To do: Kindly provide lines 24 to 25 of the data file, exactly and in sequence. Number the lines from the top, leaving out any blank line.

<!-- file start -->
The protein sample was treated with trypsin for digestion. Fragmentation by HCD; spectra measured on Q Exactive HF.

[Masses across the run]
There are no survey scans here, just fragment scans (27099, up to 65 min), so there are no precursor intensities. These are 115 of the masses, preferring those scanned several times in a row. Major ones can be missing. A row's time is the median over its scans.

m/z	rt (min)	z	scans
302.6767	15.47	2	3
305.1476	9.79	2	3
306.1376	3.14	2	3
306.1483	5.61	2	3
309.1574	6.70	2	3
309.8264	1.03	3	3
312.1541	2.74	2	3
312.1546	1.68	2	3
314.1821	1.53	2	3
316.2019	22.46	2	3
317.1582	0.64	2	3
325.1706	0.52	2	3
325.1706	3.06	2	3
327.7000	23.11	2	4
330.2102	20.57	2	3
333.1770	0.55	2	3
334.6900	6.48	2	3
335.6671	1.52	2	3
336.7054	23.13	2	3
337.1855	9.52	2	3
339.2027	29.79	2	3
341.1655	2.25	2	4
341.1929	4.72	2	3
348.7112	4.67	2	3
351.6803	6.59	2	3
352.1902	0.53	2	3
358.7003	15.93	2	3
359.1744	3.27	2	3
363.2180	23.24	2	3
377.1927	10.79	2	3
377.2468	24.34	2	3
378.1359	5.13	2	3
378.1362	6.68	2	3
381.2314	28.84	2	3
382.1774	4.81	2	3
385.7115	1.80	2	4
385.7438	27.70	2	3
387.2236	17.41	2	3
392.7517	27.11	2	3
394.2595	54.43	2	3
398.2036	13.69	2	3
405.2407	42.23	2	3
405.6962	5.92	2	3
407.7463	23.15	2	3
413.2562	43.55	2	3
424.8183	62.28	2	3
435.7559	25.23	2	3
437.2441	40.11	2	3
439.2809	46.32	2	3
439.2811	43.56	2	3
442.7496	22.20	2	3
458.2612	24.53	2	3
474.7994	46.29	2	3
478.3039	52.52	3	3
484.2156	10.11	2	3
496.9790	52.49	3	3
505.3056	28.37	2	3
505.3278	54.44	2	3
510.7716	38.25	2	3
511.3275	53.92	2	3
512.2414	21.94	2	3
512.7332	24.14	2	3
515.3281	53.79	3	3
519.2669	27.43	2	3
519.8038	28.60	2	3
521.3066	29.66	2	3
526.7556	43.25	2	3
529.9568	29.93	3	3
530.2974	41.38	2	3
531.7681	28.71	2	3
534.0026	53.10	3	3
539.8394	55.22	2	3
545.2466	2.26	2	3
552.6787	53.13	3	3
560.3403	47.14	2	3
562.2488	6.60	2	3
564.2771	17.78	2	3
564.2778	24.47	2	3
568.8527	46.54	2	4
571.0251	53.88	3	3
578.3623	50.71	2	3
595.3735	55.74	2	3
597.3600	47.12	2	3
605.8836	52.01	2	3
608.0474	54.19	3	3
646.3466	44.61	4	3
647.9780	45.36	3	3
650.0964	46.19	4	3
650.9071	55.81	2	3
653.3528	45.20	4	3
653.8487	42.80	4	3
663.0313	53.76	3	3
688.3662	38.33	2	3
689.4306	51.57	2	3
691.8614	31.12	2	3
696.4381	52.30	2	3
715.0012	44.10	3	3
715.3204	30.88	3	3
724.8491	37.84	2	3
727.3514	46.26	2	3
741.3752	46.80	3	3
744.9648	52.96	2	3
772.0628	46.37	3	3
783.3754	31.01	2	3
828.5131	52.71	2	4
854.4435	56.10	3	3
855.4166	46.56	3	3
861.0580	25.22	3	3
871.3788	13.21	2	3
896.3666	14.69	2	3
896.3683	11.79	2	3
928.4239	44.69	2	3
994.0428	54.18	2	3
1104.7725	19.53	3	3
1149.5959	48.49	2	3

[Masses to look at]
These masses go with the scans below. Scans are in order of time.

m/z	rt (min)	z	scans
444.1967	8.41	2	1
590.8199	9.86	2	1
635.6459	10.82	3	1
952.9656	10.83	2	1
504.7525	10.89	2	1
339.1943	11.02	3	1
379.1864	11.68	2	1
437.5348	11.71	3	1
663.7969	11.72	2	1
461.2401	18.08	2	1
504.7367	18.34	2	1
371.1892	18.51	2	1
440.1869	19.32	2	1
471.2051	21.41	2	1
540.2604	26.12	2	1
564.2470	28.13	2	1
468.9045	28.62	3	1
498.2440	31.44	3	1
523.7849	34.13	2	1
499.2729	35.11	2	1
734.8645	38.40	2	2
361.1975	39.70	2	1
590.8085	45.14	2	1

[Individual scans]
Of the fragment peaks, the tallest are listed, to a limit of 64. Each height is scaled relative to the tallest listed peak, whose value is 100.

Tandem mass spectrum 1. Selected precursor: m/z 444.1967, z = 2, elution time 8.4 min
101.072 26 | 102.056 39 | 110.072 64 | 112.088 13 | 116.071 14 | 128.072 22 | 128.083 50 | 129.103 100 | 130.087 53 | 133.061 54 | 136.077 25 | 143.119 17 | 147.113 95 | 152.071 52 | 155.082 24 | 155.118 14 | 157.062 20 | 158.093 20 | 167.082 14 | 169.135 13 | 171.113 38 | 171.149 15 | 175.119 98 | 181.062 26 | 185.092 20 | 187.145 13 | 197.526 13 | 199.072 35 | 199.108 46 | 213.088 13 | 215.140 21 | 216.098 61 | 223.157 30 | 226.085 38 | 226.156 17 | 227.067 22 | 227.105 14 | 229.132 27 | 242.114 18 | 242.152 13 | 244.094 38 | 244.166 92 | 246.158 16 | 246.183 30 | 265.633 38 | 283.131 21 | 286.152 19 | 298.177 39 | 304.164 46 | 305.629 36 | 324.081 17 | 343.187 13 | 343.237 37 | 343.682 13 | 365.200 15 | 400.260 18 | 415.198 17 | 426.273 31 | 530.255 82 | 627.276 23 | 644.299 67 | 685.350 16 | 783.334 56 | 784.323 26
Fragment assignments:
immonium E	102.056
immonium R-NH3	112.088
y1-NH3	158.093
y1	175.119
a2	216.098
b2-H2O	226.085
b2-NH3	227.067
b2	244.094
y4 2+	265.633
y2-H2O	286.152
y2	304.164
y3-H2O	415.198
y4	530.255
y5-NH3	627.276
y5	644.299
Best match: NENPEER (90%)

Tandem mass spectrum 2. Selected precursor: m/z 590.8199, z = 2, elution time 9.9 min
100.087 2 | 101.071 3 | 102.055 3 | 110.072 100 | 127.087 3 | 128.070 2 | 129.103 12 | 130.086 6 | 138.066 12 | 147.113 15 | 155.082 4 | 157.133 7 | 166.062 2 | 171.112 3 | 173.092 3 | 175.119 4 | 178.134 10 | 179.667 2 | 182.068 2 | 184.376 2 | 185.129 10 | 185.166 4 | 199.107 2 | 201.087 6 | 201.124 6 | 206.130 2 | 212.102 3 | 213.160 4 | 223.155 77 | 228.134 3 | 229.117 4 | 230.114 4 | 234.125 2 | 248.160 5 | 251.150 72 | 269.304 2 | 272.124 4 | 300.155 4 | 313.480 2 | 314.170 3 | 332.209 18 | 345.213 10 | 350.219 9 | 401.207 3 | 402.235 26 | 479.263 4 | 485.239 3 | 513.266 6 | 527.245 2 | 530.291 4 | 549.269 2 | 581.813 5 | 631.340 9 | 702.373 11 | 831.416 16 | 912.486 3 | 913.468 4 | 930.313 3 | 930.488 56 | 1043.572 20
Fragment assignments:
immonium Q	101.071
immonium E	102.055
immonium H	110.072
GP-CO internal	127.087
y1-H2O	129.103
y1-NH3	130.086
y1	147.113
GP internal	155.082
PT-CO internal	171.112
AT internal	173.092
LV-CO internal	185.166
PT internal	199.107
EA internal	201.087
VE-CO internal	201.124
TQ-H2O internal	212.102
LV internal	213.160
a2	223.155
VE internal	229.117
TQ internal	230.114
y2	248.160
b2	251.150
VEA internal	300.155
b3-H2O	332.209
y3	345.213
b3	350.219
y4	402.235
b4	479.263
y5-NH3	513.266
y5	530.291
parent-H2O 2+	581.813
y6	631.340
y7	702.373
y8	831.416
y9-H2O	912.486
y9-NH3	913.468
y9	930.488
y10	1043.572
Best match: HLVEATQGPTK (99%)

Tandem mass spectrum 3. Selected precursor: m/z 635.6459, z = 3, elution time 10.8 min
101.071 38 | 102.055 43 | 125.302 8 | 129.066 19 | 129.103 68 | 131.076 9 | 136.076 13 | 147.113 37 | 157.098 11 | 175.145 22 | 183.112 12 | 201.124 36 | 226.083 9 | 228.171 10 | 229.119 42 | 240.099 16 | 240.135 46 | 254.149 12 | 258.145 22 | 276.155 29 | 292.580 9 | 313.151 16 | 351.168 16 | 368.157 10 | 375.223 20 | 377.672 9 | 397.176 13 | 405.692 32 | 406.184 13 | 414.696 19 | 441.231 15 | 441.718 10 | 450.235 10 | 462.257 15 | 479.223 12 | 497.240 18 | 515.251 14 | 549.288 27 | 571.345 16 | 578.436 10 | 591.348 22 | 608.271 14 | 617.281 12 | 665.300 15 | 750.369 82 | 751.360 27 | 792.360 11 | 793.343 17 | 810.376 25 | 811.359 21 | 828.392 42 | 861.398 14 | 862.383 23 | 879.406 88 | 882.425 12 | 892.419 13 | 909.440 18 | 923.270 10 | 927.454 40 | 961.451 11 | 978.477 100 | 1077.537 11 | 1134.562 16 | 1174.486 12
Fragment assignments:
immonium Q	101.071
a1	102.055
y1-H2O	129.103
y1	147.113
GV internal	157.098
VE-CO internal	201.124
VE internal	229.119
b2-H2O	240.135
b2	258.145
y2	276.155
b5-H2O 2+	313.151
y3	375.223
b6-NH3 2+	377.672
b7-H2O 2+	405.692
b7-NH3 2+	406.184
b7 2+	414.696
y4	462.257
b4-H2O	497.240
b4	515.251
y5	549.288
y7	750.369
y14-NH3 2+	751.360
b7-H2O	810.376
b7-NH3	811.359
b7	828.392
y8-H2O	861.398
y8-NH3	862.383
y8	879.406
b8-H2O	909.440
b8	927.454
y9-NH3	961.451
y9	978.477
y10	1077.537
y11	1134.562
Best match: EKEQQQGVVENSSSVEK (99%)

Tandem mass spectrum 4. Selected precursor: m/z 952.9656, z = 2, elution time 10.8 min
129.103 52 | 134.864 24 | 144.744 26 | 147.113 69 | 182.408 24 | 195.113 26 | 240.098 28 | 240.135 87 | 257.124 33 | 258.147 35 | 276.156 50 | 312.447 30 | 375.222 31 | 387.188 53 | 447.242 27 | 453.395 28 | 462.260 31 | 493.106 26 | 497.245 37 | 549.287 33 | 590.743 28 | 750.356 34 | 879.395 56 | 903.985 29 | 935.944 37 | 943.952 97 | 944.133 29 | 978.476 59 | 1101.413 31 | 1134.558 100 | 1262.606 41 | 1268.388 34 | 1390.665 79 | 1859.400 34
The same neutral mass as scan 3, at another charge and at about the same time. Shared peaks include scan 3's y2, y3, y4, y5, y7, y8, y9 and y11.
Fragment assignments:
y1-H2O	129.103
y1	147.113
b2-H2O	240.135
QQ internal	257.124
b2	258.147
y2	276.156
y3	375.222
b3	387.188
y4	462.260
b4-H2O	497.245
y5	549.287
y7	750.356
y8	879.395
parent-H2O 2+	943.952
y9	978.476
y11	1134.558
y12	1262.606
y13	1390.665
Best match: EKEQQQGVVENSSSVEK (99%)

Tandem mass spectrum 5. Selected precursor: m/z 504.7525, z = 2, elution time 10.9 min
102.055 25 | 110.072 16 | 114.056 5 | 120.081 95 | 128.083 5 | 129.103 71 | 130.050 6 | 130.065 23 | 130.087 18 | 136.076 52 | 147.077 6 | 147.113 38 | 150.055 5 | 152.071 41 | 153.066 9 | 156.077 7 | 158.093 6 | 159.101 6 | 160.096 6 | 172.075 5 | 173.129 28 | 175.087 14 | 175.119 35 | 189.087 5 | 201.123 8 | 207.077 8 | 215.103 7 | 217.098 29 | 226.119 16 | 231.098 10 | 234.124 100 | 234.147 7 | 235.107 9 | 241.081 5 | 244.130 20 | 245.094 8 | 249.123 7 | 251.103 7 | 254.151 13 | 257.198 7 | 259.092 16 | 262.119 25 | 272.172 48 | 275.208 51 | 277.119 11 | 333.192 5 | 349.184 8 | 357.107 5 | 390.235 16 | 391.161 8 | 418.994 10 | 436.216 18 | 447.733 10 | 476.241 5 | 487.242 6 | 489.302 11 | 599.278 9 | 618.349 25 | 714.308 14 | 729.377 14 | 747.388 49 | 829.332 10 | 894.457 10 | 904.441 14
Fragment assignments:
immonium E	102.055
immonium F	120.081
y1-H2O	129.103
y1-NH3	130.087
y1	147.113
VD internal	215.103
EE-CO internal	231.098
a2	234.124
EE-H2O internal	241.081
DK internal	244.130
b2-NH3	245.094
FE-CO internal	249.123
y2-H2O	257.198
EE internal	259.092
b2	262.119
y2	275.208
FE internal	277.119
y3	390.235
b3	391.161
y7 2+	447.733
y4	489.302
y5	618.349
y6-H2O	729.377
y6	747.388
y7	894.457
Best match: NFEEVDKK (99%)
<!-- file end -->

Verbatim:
337.1855	9.52	2	3
339.2027	29.79	2	3